Because they're made from trees, hemlock and cedar are both organic mulches. Both make good choices for gardens because they will break down eventually, adding nutrients to the soil and improving plant growth. When applied correctly, both types of mulch can stifle weed growth. Cedar and hemlock mulches have some key differences, too.

Mulch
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A wheelbarrow of mulch in the backyard.

Pros of Hemlock Mulch

The primary appeal of hemlock mulch is that it's attractive -- hemlock has a rich, reddish-brown color that lasts. It is sometimes dyed -- so if you pick it up and it stains your hands, you will know the color is "enhanced." It also has a distinctive fragrance that is said to deter bugs.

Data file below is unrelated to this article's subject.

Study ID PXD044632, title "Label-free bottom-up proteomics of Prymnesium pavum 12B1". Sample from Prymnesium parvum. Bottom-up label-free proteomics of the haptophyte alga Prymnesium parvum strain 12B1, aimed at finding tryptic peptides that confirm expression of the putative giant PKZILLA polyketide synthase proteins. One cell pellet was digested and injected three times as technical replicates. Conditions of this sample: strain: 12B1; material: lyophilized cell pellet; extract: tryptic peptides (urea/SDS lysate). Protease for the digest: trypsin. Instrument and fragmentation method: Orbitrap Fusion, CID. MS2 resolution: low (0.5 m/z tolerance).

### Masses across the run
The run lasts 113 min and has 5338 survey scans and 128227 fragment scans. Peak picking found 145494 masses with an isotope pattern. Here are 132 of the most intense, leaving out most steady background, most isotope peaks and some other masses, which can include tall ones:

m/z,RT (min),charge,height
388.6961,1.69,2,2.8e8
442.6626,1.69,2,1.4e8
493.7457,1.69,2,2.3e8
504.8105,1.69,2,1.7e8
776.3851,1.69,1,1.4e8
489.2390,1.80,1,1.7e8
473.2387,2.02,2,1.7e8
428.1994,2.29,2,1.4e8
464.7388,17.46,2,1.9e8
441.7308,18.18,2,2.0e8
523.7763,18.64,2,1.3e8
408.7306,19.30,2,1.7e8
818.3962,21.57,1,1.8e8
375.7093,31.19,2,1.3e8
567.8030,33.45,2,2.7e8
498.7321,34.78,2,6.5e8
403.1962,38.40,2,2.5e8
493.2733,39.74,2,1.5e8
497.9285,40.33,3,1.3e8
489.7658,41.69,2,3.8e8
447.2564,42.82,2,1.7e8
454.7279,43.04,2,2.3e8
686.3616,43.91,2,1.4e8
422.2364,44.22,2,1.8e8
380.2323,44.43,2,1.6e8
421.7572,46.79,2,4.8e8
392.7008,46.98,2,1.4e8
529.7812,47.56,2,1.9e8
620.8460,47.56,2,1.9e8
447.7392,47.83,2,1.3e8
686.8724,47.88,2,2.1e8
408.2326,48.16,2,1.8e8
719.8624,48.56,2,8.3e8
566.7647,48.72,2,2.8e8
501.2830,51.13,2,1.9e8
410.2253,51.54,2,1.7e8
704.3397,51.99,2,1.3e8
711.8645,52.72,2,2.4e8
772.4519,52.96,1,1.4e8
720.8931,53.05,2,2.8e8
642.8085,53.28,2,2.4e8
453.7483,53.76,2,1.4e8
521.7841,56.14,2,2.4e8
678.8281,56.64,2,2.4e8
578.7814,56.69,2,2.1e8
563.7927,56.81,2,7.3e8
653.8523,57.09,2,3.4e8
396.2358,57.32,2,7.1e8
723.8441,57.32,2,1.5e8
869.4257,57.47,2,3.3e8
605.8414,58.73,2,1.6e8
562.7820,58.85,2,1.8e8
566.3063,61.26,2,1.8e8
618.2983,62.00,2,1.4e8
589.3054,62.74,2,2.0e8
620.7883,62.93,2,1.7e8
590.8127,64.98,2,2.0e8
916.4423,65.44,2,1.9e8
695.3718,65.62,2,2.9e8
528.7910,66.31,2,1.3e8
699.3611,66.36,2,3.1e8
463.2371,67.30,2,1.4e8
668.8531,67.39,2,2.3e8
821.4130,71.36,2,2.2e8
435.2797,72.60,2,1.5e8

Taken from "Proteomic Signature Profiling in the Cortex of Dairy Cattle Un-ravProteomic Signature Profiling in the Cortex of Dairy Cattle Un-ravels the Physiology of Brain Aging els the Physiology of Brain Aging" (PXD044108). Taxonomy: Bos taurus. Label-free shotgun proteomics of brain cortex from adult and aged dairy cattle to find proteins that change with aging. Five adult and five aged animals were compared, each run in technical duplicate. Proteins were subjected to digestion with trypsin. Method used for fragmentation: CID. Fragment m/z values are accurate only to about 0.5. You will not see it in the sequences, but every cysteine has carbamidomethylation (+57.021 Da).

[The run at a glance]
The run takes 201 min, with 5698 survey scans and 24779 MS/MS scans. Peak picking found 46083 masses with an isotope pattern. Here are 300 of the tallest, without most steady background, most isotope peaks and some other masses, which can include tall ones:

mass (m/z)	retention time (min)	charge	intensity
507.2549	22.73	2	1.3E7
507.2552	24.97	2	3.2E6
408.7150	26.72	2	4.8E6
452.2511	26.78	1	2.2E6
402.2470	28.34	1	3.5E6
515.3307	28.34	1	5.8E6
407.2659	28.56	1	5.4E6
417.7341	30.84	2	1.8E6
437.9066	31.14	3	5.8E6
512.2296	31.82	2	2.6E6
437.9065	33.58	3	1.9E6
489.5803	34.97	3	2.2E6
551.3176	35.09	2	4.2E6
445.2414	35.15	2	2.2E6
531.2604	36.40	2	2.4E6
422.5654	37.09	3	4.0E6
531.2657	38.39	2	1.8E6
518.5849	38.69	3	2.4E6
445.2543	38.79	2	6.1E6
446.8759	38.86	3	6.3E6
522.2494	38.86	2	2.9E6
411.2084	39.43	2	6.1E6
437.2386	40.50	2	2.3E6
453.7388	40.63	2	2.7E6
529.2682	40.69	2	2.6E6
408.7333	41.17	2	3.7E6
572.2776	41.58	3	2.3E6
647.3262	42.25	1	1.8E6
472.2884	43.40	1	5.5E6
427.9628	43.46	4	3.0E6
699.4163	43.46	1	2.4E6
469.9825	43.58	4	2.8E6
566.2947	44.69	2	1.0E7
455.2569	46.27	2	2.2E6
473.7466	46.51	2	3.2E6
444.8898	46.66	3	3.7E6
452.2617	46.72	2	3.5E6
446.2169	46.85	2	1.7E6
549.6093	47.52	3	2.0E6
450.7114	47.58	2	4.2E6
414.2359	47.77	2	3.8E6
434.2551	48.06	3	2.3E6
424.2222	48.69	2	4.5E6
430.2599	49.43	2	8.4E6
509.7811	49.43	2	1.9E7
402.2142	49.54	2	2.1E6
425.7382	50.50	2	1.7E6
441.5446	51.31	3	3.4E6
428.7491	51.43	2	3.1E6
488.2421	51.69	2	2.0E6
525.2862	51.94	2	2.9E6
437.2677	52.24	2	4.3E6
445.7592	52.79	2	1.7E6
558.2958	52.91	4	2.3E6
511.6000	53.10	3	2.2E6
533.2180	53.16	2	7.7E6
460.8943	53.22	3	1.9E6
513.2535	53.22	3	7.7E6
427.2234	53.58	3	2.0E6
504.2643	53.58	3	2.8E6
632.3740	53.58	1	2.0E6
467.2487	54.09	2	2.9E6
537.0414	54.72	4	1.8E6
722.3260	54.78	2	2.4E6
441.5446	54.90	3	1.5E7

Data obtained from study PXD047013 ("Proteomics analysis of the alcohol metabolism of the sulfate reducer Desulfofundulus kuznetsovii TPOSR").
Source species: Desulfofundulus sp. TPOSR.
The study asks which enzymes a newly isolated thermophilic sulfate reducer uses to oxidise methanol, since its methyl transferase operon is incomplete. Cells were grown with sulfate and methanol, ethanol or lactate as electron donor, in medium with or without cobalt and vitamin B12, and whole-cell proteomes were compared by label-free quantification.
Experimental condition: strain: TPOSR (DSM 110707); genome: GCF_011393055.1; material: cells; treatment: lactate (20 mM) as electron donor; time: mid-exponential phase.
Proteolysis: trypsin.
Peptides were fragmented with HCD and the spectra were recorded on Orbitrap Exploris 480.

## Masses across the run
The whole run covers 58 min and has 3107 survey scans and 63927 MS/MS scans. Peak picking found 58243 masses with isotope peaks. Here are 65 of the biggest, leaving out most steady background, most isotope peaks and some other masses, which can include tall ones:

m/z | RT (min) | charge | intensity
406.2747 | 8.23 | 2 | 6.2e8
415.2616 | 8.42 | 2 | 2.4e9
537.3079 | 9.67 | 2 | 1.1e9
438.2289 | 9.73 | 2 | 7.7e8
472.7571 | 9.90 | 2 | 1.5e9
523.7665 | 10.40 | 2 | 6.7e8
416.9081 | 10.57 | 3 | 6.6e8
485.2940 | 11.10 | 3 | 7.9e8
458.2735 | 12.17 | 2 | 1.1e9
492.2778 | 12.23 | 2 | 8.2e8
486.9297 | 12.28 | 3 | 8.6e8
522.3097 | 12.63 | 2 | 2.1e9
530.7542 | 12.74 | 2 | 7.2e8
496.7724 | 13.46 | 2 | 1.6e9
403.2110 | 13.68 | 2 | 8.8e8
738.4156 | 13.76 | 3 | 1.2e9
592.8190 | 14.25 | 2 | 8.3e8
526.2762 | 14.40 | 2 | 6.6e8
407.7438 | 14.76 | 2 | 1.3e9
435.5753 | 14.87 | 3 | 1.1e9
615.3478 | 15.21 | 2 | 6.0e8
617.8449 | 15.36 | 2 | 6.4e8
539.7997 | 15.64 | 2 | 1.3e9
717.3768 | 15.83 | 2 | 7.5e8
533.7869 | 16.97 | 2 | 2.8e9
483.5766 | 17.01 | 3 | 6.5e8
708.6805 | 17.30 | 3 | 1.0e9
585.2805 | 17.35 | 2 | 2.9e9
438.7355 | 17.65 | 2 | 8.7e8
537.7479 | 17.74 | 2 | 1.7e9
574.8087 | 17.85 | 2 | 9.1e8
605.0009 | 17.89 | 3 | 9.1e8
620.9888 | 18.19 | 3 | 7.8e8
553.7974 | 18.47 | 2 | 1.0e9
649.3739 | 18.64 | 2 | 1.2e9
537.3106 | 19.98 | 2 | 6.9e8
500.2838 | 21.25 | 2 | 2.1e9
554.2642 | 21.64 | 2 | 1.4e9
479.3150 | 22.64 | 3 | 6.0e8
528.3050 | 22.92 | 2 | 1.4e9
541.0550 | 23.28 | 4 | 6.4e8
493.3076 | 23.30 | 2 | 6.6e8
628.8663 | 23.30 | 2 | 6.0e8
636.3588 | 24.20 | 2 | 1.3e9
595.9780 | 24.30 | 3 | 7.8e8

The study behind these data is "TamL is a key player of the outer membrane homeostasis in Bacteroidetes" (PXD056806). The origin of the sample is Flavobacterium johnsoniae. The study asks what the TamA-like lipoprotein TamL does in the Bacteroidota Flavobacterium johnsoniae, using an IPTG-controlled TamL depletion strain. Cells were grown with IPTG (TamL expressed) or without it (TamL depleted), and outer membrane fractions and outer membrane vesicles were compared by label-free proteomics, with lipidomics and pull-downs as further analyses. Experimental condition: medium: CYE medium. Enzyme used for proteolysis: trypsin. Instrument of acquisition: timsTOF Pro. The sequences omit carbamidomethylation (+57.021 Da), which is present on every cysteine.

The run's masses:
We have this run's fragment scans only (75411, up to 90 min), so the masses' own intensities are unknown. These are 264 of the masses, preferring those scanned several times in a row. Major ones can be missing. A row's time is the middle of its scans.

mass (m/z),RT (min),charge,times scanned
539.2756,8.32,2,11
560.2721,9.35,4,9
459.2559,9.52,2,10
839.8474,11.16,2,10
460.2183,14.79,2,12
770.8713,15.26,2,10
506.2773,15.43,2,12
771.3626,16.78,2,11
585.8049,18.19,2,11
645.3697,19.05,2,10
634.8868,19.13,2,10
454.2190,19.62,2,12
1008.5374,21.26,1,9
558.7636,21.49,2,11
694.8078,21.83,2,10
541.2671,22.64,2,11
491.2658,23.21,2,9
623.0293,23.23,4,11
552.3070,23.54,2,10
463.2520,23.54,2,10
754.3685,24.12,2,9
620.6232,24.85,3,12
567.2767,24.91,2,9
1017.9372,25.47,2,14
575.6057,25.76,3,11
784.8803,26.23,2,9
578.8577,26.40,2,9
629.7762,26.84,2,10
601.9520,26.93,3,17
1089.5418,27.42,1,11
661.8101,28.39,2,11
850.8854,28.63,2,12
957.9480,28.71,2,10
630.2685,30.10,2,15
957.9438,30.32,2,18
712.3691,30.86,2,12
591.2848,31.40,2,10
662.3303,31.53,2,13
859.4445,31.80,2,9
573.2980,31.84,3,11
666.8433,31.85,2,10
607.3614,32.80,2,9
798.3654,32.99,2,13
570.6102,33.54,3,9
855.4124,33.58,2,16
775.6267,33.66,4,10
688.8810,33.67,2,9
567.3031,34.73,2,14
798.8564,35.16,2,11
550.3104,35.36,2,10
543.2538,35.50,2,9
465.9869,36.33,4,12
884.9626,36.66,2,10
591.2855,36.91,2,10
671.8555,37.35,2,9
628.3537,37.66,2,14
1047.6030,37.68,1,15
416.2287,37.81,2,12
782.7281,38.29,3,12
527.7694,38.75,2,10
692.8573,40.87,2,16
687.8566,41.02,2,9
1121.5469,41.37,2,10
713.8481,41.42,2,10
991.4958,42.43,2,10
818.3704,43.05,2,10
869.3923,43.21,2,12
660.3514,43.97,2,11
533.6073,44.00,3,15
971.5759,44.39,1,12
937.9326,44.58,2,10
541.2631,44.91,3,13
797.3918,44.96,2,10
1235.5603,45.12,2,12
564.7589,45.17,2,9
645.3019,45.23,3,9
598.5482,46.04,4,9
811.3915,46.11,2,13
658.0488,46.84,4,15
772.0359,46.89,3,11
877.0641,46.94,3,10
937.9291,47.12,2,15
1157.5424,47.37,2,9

Cons of Hemlock Mulch

Hemlock mulch is highly acidic, which means you should only use it around plants that can tolerate acidic soil. This makes it a good choice for acid-loving plants. Hemlock is a hardwood, which tends to be fibrous. When shredded, the pieces can weave together and interlock, forming a barrier that inhibits some water from reaching the soil's surface. Chips might be a better bet.

Pros of Cedar Mulch

Cedar, like hemlock, has a distinctive fragrance that is said to repel certain insects. The mulch varies in color depending on where it was harvested, and like hemlock, it can be dyed. The primary attraction of cedar is that it lasts longer than other types of organic mulches -- about two years -- so you don't have to replace it as often.

Cons of Hemlock Mulch

Like hemlock, cedar is fibrous, so it can prevent water from penetrating the soil. This can be a problem in dry climates. In addition, the slow rate of decay -- over a period of about two years -- means nutrients are added more slowly to the soil than with other types of organic mulches. Cedar mulch also loses its color rather rapidly, turning from a rich, reddish-brown to a dull gray.